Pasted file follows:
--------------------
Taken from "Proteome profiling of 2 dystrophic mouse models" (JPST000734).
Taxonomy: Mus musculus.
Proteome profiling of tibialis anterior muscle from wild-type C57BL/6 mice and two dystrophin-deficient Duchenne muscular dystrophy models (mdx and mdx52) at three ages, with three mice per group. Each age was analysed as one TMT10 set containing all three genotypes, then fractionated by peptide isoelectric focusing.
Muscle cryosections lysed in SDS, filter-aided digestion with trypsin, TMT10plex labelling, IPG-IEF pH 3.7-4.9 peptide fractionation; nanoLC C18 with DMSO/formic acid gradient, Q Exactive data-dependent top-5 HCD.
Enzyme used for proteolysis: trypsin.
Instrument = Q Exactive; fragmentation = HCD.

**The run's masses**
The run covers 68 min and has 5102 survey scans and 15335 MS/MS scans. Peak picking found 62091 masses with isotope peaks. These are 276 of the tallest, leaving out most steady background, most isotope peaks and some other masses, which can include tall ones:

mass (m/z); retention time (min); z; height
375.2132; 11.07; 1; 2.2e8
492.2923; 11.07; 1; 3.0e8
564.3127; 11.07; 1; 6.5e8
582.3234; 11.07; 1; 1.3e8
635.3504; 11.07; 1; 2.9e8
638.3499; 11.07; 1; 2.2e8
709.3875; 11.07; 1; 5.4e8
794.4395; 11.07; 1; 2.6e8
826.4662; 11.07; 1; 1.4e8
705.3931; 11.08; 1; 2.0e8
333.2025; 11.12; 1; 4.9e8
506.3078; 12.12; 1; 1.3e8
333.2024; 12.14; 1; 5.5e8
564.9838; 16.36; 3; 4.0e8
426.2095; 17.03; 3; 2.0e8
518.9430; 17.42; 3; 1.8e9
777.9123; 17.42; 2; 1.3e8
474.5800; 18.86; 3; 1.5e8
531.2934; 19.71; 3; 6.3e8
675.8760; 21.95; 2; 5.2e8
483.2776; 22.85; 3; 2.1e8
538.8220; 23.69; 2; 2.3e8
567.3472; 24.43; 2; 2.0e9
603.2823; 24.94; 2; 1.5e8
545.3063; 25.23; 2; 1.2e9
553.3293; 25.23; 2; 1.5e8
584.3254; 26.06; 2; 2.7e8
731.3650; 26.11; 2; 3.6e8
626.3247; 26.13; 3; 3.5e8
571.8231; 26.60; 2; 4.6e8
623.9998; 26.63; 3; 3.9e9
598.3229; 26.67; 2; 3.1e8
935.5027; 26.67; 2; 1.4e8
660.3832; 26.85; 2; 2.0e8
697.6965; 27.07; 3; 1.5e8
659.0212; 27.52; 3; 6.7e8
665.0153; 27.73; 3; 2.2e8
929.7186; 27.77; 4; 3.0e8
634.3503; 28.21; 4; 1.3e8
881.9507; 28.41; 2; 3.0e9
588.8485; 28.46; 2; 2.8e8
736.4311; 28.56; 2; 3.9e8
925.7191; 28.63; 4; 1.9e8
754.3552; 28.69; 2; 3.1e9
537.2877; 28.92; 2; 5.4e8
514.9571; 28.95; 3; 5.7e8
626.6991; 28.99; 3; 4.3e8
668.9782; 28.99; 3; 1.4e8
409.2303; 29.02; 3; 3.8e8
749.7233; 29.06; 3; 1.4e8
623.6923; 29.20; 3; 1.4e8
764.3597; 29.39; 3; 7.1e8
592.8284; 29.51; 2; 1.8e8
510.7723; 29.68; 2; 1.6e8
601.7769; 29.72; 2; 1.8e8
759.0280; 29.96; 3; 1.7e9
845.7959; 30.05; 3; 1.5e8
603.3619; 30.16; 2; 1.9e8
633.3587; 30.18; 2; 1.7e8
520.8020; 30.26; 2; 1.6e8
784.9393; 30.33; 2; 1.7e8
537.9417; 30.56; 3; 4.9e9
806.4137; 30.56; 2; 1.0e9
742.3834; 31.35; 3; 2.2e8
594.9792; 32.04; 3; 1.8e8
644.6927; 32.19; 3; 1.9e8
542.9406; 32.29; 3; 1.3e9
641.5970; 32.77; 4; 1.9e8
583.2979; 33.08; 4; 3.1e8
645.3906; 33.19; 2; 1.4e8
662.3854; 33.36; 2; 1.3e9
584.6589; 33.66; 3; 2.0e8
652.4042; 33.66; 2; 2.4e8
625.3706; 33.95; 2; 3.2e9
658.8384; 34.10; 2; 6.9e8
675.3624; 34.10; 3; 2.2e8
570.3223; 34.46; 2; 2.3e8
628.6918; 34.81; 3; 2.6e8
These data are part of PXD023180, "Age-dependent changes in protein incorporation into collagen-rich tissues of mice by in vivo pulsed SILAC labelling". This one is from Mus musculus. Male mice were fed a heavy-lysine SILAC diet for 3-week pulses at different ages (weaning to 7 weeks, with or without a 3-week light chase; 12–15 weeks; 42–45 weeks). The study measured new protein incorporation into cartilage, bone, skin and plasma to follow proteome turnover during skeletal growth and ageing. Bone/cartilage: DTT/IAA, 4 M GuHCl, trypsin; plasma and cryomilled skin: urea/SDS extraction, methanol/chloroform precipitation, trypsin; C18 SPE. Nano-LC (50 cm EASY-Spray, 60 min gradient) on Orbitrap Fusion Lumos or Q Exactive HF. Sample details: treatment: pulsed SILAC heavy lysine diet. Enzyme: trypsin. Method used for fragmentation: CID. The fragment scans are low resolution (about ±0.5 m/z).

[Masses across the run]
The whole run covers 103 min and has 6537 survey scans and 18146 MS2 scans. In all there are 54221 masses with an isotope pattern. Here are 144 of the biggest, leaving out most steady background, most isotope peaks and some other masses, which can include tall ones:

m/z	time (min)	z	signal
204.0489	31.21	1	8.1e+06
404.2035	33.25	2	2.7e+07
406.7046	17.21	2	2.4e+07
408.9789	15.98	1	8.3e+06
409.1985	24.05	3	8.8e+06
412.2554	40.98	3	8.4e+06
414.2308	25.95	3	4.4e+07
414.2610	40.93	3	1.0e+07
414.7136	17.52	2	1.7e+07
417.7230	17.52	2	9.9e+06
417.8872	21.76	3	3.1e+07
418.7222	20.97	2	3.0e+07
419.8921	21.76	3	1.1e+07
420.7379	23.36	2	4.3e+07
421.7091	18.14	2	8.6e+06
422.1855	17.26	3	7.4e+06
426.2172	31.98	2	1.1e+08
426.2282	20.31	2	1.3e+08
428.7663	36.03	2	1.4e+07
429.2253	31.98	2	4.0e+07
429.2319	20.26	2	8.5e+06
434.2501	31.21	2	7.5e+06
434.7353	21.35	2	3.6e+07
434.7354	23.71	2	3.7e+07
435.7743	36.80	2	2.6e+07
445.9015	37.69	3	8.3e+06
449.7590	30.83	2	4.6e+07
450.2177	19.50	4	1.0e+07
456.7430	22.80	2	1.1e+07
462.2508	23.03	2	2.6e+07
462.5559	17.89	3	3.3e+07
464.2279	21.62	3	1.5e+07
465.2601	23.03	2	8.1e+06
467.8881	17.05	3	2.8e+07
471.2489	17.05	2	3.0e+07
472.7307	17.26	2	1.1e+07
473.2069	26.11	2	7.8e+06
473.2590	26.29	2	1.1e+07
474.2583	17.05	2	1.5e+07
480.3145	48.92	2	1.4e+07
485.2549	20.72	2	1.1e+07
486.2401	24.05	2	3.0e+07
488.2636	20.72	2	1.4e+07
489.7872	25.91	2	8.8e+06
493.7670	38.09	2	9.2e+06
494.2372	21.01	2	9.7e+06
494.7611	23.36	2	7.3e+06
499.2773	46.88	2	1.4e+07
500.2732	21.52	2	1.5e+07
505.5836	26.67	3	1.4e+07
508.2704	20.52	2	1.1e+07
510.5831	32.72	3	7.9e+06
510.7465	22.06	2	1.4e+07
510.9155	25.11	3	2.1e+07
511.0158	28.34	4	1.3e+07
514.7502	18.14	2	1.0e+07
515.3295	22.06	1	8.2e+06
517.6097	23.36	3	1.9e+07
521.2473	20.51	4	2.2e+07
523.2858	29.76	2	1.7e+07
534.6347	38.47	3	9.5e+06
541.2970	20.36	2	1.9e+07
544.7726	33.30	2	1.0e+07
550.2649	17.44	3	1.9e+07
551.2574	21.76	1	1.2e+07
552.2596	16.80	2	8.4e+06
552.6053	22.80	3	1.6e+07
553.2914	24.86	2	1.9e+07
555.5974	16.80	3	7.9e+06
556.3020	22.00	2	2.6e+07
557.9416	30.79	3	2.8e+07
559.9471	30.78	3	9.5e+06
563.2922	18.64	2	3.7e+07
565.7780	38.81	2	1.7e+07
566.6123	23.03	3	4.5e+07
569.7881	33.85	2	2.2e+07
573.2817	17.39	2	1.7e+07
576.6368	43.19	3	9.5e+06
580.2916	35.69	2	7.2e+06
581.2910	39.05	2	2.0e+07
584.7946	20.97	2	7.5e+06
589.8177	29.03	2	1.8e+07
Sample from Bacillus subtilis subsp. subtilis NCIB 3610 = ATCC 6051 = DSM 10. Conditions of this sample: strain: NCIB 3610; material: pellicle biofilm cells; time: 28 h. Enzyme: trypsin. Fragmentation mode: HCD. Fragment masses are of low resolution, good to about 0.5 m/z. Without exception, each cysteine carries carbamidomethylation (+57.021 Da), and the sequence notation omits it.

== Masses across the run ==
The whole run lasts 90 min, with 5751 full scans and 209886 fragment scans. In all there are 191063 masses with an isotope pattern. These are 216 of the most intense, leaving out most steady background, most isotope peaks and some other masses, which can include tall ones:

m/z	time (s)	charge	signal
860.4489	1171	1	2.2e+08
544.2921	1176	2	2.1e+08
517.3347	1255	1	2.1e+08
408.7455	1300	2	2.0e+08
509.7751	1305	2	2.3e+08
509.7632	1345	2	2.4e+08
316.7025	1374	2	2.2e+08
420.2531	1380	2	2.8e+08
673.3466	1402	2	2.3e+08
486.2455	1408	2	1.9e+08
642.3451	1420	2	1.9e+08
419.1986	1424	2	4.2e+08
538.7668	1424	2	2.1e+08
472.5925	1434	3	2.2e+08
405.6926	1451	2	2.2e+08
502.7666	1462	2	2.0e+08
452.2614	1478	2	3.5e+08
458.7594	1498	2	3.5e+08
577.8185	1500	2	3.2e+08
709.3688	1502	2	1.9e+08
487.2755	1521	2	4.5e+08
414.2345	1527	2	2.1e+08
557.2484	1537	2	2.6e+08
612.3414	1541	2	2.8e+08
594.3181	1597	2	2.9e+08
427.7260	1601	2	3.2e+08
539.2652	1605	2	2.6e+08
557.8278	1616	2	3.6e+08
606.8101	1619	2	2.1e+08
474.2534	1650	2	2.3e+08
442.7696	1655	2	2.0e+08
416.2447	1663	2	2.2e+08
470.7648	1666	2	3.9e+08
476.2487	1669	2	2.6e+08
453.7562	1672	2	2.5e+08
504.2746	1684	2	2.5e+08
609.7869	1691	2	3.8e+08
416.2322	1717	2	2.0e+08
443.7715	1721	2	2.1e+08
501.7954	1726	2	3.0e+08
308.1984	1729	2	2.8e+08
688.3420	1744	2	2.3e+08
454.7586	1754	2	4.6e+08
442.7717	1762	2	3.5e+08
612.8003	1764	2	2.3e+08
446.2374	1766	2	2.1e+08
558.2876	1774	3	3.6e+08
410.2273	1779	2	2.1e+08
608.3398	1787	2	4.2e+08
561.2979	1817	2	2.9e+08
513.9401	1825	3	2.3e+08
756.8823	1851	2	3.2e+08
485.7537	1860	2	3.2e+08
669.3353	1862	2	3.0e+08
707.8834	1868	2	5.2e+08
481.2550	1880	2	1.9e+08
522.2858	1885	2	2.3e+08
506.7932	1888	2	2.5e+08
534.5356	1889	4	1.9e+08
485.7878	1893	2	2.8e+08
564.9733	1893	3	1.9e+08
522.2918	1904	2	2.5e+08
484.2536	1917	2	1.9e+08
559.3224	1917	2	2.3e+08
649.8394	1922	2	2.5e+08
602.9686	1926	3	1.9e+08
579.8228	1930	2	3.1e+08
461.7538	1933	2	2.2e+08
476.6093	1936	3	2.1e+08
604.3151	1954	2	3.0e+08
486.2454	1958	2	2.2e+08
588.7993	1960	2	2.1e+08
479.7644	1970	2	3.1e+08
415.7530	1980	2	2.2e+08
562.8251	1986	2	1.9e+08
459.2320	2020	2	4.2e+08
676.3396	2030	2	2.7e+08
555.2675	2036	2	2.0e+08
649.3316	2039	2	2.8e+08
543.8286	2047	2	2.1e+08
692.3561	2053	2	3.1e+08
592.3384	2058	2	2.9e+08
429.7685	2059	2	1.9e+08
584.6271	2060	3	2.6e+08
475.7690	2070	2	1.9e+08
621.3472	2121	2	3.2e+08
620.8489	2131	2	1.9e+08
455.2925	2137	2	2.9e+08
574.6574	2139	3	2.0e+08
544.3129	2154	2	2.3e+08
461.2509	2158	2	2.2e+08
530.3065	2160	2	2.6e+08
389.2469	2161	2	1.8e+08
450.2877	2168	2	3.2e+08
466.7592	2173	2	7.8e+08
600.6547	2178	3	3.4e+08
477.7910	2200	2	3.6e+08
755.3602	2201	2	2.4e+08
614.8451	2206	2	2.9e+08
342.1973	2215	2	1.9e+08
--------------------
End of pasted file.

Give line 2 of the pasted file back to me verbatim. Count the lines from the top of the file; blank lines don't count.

Taxonomy: Mus musculus.